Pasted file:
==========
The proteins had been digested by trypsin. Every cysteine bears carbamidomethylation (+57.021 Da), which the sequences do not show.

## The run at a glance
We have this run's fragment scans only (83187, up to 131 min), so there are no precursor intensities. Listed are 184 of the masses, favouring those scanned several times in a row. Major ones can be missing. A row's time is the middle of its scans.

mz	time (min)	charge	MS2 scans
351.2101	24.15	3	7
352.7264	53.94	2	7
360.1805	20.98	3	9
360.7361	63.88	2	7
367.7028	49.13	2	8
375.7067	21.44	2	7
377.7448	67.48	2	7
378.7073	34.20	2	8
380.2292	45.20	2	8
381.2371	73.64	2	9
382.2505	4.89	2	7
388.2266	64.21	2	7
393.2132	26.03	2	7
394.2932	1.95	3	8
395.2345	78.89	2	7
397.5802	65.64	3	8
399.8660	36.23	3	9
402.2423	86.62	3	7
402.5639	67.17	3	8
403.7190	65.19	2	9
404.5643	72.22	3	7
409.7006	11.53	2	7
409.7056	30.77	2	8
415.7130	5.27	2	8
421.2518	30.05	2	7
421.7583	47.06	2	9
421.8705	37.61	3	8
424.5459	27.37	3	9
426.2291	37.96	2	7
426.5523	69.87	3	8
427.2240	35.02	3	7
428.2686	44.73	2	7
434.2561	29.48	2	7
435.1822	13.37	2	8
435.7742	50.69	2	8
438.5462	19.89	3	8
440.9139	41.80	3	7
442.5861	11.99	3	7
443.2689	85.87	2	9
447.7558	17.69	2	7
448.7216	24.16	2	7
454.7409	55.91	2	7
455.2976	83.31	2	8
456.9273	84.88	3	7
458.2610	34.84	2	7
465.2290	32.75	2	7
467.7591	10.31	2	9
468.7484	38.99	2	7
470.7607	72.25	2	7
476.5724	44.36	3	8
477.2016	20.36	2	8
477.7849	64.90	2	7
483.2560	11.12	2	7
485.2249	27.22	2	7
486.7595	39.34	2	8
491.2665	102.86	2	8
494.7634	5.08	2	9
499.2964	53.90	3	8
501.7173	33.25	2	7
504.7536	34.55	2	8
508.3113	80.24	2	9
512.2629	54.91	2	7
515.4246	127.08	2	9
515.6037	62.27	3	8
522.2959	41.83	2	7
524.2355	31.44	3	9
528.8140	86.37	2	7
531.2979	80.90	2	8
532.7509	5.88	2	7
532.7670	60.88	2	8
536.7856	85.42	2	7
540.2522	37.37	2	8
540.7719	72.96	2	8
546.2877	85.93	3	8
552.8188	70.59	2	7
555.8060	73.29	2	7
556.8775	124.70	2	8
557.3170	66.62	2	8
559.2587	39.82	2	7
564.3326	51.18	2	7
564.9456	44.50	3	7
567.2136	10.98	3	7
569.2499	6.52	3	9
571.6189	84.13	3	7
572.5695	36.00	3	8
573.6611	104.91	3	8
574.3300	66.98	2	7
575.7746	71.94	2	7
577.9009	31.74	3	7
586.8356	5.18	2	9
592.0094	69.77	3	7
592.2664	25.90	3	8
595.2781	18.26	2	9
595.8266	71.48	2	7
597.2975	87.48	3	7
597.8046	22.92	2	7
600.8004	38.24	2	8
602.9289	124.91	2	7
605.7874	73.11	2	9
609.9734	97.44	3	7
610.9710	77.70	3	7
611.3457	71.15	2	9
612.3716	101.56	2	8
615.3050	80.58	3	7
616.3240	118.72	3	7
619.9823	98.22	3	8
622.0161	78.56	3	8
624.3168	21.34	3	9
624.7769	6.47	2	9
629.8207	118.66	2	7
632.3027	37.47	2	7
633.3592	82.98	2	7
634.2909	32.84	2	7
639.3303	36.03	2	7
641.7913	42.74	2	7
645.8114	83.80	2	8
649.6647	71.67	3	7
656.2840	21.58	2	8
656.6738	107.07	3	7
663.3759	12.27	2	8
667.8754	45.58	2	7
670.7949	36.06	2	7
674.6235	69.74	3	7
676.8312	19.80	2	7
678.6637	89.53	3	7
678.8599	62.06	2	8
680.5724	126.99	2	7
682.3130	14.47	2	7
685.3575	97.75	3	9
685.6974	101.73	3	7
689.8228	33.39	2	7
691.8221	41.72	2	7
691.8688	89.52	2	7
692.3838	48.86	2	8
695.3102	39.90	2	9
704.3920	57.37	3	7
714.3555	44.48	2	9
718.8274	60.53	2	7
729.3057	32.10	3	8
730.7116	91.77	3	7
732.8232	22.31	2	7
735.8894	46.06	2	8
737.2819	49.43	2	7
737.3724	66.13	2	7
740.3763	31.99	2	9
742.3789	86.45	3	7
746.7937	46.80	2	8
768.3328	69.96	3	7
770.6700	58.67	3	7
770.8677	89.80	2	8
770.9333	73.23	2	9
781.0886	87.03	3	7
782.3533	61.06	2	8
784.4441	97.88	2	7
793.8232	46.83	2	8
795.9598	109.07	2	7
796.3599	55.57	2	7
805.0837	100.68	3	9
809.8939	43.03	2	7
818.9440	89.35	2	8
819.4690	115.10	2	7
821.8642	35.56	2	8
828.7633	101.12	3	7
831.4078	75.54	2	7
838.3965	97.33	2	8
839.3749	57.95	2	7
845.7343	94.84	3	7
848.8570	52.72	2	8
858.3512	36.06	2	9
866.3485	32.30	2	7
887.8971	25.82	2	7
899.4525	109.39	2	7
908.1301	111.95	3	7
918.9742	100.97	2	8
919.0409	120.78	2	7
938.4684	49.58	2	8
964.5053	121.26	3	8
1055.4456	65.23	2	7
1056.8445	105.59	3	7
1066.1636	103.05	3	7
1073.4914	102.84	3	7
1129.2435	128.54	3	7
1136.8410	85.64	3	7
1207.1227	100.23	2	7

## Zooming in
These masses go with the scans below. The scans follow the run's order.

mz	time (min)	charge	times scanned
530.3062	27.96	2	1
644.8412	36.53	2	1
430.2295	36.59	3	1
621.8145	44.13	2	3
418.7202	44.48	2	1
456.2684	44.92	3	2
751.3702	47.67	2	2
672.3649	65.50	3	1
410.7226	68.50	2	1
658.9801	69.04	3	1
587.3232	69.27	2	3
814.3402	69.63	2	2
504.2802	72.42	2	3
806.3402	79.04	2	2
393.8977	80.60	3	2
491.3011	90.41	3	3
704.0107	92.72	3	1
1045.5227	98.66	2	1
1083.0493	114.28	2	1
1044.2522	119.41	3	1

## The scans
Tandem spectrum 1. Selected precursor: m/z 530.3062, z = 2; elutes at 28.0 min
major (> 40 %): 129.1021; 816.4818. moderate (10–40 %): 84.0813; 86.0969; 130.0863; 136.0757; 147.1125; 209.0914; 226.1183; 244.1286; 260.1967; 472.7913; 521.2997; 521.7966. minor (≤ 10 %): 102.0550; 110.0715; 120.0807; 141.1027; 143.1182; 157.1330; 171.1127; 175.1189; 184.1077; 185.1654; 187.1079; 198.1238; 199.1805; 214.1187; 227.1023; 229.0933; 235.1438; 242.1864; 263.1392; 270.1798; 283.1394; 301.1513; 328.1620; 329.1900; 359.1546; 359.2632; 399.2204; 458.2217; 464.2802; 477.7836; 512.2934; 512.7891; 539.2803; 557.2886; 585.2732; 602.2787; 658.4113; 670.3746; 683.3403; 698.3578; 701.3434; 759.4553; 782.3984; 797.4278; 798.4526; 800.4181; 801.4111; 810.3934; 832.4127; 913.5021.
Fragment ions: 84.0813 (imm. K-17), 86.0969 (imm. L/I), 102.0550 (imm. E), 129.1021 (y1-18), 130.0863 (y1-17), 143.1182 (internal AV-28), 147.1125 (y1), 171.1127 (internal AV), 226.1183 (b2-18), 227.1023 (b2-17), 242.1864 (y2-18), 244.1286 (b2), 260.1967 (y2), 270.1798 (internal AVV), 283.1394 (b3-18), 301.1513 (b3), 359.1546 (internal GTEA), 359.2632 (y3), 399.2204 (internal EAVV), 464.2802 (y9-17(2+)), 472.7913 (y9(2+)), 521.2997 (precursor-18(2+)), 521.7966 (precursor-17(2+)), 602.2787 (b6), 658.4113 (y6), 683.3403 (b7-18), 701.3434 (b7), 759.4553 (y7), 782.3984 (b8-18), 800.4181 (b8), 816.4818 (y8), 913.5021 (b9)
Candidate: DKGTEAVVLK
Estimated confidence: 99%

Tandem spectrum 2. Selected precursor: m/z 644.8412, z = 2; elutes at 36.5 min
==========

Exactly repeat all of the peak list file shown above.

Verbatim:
The proteins had been digested by trypsin. Every cysteine bears carbamidomethylation (+57.021 Da), which the sequences do not show.

## The run at a glance
We have this run's fragment scans only (83187, up to 131 min), so there are no precursor intensities. Listed are 184 of the masses, favouring those scanned several times in a row. Major ones can be missing. A row's time is the middle of its scans.

mz	time (min)	charge	MS2 scans
351.2101	24.15	3	7
352.7264	53.94	2	7
360.1805	20.98	3	9
360.7361	63.88	2	7
367.7028	49.13	2	8
375.7067	21.44	2	7
377.7448	67.48	2	7
378.7073	34.20	2	8
380.2292	45.20	2	8
381.2371	73.64	2	9
382.2505	4.89	2	7
388.2266	64.21	2	7
393.2132	26.03	2	7
394.2932	1.95	3	8
395.2345	78.89	2	7
397.5802	65.64	3	8
399.8660	36.23	3	9
402.2423	86.62	3	7
402.5639	67.17	3	8
403.7190	65.19	2	9
404.5643	72.22	3	7
409.7006	11.53	2	7
409.7056	30.77	2	8
415.7130	5.27	2	8
421.2518	30.05	2	7
421.7583	47.06	2	9
421.8705	37.61	3	8
424.5459	27.37	3	9
426.2291	37.96	2	7
426.5523	69.87	3	8
427.2240	35.02	3	7
428.2686	44.73	2	7
434.2561	29.48	2	7
435.1822	13.37	2	8
435.7742	50.69	2	8
438.5462	19.89	3	8
440.9139	41.80	3	7
442.5861	11.99	3	7
443.2689	85.87	2	9
447.7558	17.69	2	7
448.7216	24.16	2	7
454.7409	55.91	2	7
455.2976	83.31	2	8
456.9273	84.88	3	7
458.2610	34.84	2	7
465.2290	32.75	2	7
467.7591	10.31	2	9
468.7484	38.99	2	7
470.7607	72.25	2	7
476.5724	44.36	3	8
477.2016	20.36	2	8
477.7849	64.90	2	7
483.2560	11.12	2	7
485.2249	27.22	2	7
486.7595	39.34	2	8
491.2665	102.86	2	8
494.7634	5.08	2	9
499.2964	53.90	3	8
501.7173	33.25	2	7
504.7536	34.55	2	8
508.3113	80.24	2	9
512.2629	54.91	2	7
515.4246	127.08	2	9
515.6037	62.27	3	8
522.2959	41.83	2	7
524.2355	31.44	3	9
528.8140	86.37	2	7
531.2979	80.90	2	8
532.7509	5.88	2	7
532.7670	60.88	2	8
536.7856	85.42	2	7
540.2522	37.37	2	8
540.7719	72.96	2	8
546.2877	85.93	3	8
552.8188	70.59	2	7
555.8060	73.29	2	7
556.8775	124.70	2	8
557.3170	66.62	2	8
559.2587	39.82	2	7
564.3326	51.18	2	7
564.9456	44.50	3	7
567.2136	10.98	3	7
569.2499	6.52	3	9
571.6189	84.13	3	7
572.5695	36.00	3	8
573.6611	104.91	3	8
574.3300	66.98	2	7
575.7746	71.94	2	7
577.9009	31.74	3	7
586.8356	5.18	2	9
592.0094	69.77	3	7
592.2664	25.90	3	8
595.2781	18.26	2	9
595.8266	71.48	2	7
597.2975	87.48	3	7
597.8046	22.92	2	7
600.8004	38.24	2	8
602.9289	124.91	2	7
605.7874	73.11	2	9
609.9734	97.44	3	7
610.9710	77.70	3	7
611.3457	71.15	2	9
612.3716	101.56	2	8
615.3050	80.58	3	7
616.3240	118.72	3	7
619.9823	98.22	3	8
622.0161	78.56	3	8
624.3168	21.34	3	9
624.7769	6.47	2	9
629.8207	118.66	2	7
632.3027	37.47	2	7
633.3592	82.98	2	7
634.2909	32.84	2	7
639.3303	36.03	2	7
641.7913	42.74	2	7
645.8114	83.80	2	8
649.6647	71.67	3	7
656.2840	21.58	2	8
656.6738	107.07	3	7
663.3759	12.27	2	8
667.8754	45.58	2	7
670.7949	36.06	2	7
674.6235	69.74	3	7
676.8312	19.80	2	7
678.6637	89.53	3	7
678.8599	62.06	2	8
680.5724	126.99	2	7
682.3130	14.47	2	7
685.3575	97.75	3	9
685.6974	101.73	3	7
689.8228	33.39	2	7
691.8221	41.72	2	7
691.8688	89.52	2	7
692.3838	48.86	2	8
695.3102	39.90	2	9
704.3920	57.37	3	7
714.3555	44.48	2	9
718.8274	60.53	2	7
729.3057	32.10	3	8
730.7116	91.77	3	7
732.8232	22.31	2	7
735.8894	46.06	2	8
737.2819	49.43	2	7
737.3724	66.13	2	7
740.3763	31.99	2	9
742.3789	86.45	3	7
746.7937	46.80	2	8
768.3328	69.96	3	7
770.6700	58.67	3	7
770.8677	89.80	2	8
770.9333	73.23	2	9
781.0886	87.03	3	7
782.3533	61.06	2	8
784.4441	97.88	2	7
793.8232	46.83	2	8
795.9598	109.07	2	7
796.3599	55.57	2	7
805.0837	100.68	3	9
809.8939	43.03	2	7
818.9440	89.35	2	8
819.4690	115.10	2	7
821.8642	35.56	2	8
828.7633	101.12	3	7
831.4078	75.54	2	7
838.3965	97.33	2	8
839.3749	57.95	2	7
845.7343	94.84	3	7
848.8570	52.72	2	8
858.3512	36.06	2	9
866.3485	32.30	2	7
887.8971	25.82	2	7
899.4525	109.39	2	7
908.1301	111.95	3	7
918.9742	100.97	2	8
919.0409	120.78	2	7
938.4684	49.58	2	8
964.5053	121.26	3	8
1055.4456	65.23	2	7
1056.8445	105.59	3	7
1066.1636	103.05	3	7
1073.4914	102.84	3	7
1129.2435	128.54	3	7
1136.8410	85.64	3	7
1207.1227	100.23	2	7

## Zooming in
These masses go with the scans below. The scans follow the run's order.

mz	time (min)	charge	times scanned
530.3062	27.96	2	1
644.8412	36.53	2	1
430.2295	36.59	3	1
621.8145	44.13	2	3
418.7202	44.48	2	1
456.2684	44.92	3	2
751.3702	47.67	2	2
672.3649	65.50	3	1
410.7226	68.50	2	1
658.9801	69.04	3	1
587.3232	69.27	2	3
814.3402	69.63	2	2
504.2802	72.42	2	3
806.3402	79.04	2	2
393.8977	80.60	3	2
491.3011	90.41	3	3
704.0107	92.72	3	1
1045.5227	98.66	2	1
1083.0493	114.28	2	1
1044.2522	119.41	3	1

## The scans
Tandem spectrum 1. Selected precursor: m/z 530.3062, z = 2; elutes at 28.0 min
major (> 40 %): 129.1021; 816.4818. moderate (10–40 %): 84.0813; 86.0969; 130.0863; 136.0757; 147.1125; 209.0914; 226.1183; 244.1286; 260.1967; 472.7913; 521.2997; 521.7966. minor (≤ 10 %): 102.0550; 110.0715; 120.0807; 141.1027; 143.1182; 157.1330; 171.1127; 175.1189; 184.1077; 185.1654; 187.1079; 198.1238; 199.1805; 214.1187; 227.1023; 229.0933; 235.1438; 242.1864; 263.1392; 270.1798; 283.1394; 301.1513; 328.1620; 329.1900; 359.1546; 359.2632; 399.2204; 458.2217; 464.2802; 477.7836; 512.2934; 512.7891; 539.2803; 557.2886; 585.2732; 602.2787; 658.4113; 670.3746; 683.3403; 698.3578; 701.3434; 759.4553; 782.3984; 797.4278; 798.4526; 800.4181; 801.4111; 810.3934; 832.4127; 913.5021.
Fragment ions: 84.0813 (imm. K-17), 86.0969 (imm. L/I), 102.0550 (imm. E), 129.1021 (y1-18), 130.0863 (y1-17), 143.1182 (internal AV-28), 147.1125 (y1), 171.1127 (internal AV), 226.1183 (b2-18), 227.1023 (b2-17), 242.1864 (y2-18), 244.1286 (b2), 260.1967 (y2), 270.1798 (internal AVV), 283.1394 (b3-18), 301.1513 (b3), 359.1546 (internal GTEA), 359.2632 (y3), 399.2204 (internal EAVV), 464.2802 (y9-17(2+)), 472.7913 (y9(2+)), 521.2997 (precursor-18(2+)), 521.7966 (precursor-17(2+)), 602.2787 (b6), 658.4113 (y6), 683.3403 (b7-18), 701.3434 (b7), 759.4553 (y7), 782.3984 (b8-18), 800.4181 (b8), 816.4818 (y8), 913.5021 (b9)
Candidate: DKGTEAVVLK
Estimated confidence: 99%

Tandem spectrum 2. Selected precursor: m/z 644.8412, z = 2; elutes at 36.5 min